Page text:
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July 7, 2011


Let's make Phife Dawg some money

Michael Rapaport and Phife Dawg

I can tell you exactly what I'll be doing tomorrow when the office closes: heading to 42nd St to watch Michael Rapaport's A Tribe Called Quest documentary Beats Rhymes & Life [official site]. I bet a lot of other people are going to do that, too, for the following reasons: it's the maybe the only feature-length documentary about a single hip-hop group; it's about one of the greatest groups ever; and the drama surrounding the movie and the group's vocal lack of support for it have just about eclipsed the movie itself.

The arguing about the movie seems to be mostly over at this point, especially since both Phife Dawg and Ali Shaheed Muhammad attended the screening at Tribeca and Ali said he was "representing Q-Tip" and that they were all happy with the finished version. Good thing for director Michael Rapaport, the world's biggest Tribe fan, who at times sounded like he was coming unhinged trying to get this movie out. In a letter to Landmark Theatres, he writes, "I didn't realize the movie was going to be as interpersonal as it turned out!" which I think is code for "I love these guys, but working with them has been a total f'ing nightmare!"

Here's what I think the drama was really about: 1) money and 2) Q-Tip's ego.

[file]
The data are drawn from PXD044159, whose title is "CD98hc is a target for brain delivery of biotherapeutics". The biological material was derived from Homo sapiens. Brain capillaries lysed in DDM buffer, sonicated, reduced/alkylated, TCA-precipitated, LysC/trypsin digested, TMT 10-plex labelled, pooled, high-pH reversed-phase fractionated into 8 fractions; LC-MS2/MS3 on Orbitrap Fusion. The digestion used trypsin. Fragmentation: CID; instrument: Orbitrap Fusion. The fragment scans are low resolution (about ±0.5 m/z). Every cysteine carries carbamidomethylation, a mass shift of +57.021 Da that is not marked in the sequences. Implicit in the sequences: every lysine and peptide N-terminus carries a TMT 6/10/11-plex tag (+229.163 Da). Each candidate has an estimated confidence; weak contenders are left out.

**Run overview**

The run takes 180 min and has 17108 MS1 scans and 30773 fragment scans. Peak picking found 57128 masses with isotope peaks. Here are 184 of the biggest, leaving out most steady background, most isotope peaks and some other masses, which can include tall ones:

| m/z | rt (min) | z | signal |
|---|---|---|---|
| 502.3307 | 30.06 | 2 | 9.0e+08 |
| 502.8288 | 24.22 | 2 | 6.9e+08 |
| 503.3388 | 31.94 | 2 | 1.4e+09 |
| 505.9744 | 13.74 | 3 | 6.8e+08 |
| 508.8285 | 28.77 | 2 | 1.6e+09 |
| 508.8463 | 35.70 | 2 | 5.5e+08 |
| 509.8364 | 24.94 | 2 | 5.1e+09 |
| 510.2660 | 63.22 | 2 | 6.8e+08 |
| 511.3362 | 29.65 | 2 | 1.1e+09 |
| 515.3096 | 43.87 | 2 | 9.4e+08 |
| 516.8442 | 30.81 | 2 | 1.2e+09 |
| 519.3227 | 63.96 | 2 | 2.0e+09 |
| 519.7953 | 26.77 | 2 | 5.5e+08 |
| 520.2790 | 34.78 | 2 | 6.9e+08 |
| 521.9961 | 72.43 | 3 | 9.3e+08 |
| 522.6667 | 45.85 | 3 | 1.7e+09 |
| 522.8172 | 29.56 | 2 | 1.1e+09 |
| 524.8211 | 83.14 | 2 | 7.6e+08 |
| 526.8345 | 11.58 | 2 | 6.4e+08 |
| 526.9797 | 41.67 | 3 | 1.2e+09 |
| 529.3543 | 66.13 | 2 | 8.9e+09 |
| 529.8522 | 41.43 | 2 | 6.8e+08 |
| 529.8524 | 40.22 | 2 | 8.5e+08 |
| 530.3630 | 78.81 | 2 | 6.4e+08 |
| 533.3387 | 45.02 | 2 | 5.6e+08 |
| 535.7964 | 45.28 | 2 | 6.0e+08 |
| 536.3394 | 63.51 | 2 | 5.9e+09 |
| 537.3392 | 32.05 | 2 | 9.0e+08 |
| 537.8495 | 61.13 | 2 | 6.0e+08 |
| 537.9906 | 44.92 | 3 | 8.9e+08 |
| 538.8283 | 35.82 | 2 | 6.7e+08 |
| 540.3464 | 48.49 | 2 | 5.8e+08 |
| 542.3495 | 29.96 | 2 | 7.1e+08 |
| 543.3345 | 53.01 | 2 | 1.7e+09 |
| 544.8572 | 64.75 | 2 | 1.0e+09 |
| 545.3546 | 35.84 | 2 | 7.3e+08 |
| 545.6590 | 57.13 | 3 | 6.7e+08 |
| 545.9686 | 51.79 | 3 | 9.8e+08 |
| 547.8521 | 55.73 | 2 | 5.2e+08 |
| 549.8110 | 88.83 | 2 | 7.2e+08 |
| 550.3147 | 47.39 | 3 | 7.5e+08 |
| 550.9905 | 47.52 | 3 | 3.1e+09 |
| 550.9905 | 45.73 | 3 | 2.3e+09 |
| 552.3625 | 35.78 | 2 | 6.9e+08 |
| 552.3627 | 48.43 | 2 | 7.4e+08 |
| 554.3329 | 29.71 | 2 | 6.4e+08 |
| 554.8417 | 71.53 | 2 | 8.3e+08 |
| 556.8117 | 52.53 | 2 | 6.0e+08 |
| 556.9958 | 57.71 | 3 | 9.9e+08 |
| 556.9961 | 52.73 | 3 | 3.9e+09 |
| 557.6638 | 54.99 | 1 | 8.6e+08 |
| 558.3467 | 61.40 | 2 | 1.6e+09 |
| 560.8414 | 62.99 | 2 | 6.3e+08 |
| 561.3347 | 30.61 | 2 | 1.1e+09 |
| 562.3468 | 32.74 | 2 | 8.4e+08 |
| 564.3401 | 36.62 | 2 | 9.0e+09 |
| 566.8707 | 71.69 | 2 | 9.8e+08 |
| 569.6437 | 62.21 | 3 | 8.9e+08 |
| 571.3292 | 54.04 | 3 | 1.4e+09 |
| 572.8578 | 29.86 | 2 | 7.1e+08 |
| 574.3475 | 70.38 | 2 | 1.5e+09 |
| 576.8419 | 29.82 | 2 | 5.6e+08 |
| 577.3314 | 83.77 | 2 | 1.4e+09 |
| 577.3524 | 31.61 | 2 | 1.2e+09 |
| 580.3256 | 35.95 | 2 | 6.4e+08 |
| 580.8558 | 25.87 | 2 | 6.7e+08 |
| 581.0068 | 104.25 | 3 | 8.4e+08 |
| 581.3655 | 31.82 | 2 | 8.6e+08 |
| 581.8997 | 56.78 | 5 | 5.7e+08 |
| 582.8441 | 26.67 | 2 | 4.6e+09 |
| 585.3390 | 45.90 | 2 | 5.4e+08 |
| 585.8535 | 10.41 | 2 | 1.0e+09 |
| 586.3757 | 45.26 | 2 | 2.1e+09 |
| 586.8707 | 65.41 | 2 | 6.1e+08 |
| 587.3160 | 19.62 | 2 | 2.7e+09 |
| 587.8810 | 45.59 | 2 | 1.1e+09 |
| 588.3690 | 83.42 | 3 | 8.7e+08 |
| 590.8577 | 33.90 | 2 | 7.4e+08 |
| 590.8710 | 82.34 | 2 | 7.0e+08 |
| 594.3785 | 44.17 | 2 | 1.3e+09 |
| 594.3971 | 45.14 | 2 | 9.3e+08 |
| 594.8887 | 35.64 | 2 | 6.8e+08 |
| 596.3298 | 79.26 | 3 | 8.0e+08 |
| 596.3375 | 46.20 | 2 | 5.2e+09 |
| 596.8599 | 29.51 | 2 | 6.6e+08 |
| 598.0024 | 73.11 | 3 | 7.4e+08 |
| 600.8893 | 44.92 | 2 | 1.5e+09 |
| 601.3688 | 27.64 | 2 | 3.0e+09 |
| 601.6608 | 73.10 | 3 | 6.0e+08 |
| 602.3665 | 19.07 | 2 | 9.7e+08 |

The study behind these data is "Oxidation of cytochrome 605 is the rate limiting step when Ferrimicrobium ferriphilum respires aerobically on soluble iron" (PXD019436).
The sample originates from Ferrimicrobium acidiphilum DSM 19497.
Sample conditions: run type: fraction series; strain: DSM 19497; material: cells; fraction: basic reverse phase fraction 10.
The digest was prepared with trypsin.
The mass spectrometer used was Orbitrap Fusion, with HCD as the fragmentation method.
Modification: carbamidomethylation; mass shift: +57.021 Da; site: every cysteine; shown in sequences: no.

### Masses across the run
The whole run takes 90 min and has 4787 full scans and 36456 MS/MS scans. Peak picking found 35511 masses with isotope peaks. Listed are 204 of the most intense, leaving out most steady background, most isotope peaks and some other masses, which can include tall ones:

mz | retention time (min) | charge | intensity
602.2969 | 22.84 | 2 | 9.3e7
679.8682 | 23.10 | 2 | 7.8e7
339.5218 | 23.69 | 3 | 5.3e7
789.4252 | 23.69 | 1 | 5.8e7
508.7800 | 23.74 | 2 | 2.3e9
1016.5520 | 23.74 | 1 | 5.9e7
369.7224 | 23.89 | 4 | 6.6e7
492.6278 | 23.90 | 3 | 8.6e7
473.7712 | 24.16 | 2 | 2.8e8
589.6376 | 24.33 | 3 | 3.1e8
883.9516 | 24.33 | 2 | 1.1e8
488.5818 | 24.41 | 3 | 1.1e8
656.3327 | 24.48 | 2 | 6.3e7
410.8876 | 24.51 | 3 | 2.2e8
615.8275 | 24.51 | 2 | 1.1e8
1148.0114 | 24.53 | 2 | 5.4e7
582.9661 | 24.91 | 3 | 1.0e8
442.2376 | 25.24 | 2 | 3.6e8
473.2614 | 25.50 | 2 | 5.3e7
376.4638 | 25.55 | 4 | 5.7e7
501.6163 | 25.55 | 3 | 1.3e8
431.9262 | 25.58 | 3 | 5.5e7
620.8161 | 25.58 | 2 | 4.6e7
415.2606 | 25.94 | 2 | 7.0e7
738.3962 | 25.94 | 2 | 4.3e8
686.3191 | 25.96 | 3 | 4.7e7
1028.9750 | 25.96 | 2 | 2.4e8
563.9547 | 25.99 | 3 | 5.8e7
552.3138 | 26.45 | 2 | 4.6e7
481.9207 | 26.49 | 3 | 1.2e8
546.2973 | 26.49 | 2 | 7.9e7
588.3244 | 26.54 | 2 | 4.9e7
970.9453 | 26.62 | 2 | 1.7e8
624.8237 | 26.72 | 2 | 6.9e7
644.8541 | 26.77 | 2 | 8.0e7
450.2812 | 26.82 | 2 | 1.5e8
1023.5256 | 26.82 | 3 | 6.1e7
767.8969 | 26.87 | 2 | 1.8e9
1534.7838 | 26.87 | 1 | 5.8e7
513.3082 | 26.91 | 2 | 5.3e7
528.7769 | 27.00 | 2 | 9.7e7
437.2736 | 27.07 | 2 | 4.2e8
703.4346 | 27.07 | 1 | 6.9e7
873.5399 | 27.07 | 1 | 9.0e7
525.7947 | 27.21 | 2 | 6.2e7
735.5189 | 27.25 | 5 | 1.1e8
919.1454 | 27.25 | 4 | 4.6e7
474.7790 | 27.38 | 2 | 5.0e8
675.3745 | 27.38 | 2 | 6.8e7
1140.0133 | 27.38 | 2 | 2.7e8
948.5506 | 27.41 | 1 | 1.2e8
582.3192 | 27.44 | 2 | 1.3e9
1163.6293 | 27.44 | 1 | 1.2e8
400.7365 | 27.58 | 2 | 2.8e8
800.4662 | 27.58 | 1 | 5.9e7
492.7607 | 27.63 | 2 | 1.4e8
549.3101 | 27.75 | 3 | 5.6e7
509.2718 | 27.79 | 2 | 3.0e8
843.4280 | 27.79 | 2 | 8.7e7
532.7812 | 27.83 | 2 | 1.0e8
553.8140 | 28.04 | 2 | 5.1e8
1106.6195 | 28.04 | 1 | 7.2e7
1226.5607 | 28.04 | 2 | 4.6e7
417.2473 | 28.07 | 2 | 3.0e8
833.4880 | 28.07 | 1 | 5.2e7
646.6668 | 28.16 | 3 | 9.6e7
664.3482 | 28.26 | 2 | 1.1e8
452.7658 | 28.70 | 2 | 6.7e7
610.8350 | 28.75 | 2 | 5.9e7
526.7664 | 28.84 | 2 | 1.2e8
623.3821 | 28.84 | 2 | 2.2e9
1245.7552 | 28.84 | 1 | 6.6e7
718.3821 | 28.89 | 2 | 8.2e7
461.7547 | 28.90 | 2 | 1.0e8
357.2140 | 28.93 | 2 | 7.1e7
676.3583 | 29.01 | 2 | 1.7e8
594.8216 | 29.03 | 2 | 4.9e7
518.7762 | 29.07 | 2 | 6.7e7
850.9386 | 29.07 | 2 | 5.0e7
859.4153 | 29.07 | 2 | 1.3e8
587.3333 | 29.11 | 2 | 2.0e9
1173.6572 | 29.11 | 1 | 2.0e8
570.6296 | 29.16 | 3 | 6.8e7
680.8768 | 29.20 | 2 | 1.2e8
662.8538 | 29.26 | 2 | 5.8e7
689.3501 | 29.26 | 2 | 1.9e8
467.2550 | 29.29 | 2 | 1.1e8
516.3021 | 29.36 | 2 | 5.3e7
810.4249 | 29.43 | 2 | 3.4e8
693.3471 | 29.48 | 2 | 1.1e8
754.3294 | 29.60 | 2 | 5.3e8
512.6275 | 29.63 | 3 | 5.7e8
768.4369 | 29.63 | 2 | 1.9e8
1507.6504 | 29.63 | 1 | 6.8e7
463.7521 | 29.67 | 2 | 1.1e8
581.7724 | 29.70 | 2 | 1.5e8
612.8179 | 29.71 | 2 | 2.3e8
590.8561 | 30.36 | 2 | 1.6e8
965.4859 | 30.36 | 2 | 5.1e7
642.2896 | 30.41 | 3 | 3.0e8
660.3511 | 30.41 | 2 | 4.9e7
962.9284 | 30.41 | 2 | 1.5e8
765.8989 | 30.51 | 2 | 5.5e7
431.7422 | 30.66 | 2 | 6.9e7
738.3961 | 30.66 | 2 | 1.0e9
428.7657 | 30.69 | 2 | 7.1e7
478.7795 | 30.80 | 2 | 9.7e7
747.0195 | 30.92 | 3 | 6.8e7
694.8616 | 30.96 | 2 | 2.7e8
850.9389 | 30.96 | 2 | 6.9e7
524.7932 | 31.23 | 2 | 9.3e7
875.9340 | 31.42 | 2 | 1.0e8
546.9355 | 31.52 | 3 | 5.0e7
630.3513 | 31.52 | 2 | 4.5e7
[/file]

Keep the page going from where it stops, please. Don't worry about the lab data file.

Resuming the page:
First, the money. Michael Rapaport initially promised the band 50% of net profits, which sounds pretty good, but then Q-Tip wanted the band to be credited as producers, too. Then some idiot producer, in a classic example of a cc screw-up, sent an email suggesting that they rush the movie poster into print without the band listed as producers, "then we'll fuck them on everything else." And Q-Tip was copied on it. So they freaked out (understandably), Michael Rapaport relented, and they got their producer credit (see full credits here.) Plus, drama and ticket sales have a dependably direct relationship.

Second, Q-Tip. I don't have any insider knowledge of the dynamics of the band members, but I think Q-Tip and Phife Dawg had a relationship reminiscent of other great two-headed groups that ultimately blew apart. Lennon-McCartney. Strummer-Jones. André-Big Boi. A tactfully written Slate piece on the movie describes the basis of their rift as "the simple fact that Q-Tip has always been the group's star despite Phife's abundant talent."

Here's my prediction about how the two of them come off in the movie: Q-Tip will seem like a consummate front man, and a little bit of an egomaniac who needs to have total control over his image, and Phife will seem like a funny, beleaguered, sympathetic guy who's been through hell. He really has had it rough: Phife has diabetes and apparently goes through a lot of medical difficulties in the movie. The band's 2008 reunion tour largely happened to help him pay his medical bills.

So let's get him some cash money! Maybe he's never had a cavity, but Phife needs his dialysis.

categories: Celebrities, Movies, Music
posted by amy at 4:19 PM | #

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I MUST see this, but I know it will take forever for me to be able to do so.

Posted by: Tim at July 11, 2011 5:50 PM

It's very good! Nice balance of musical/cultural history and personal stuff about the tensions in the group. It also taught me that about 35 other groups were considered part of the Native Tongues collective than I was aware of.

I could see this getting a release in Japan--there's an important segment that takes place there.

Posted by: amy at July 12, 2011 11:20 PM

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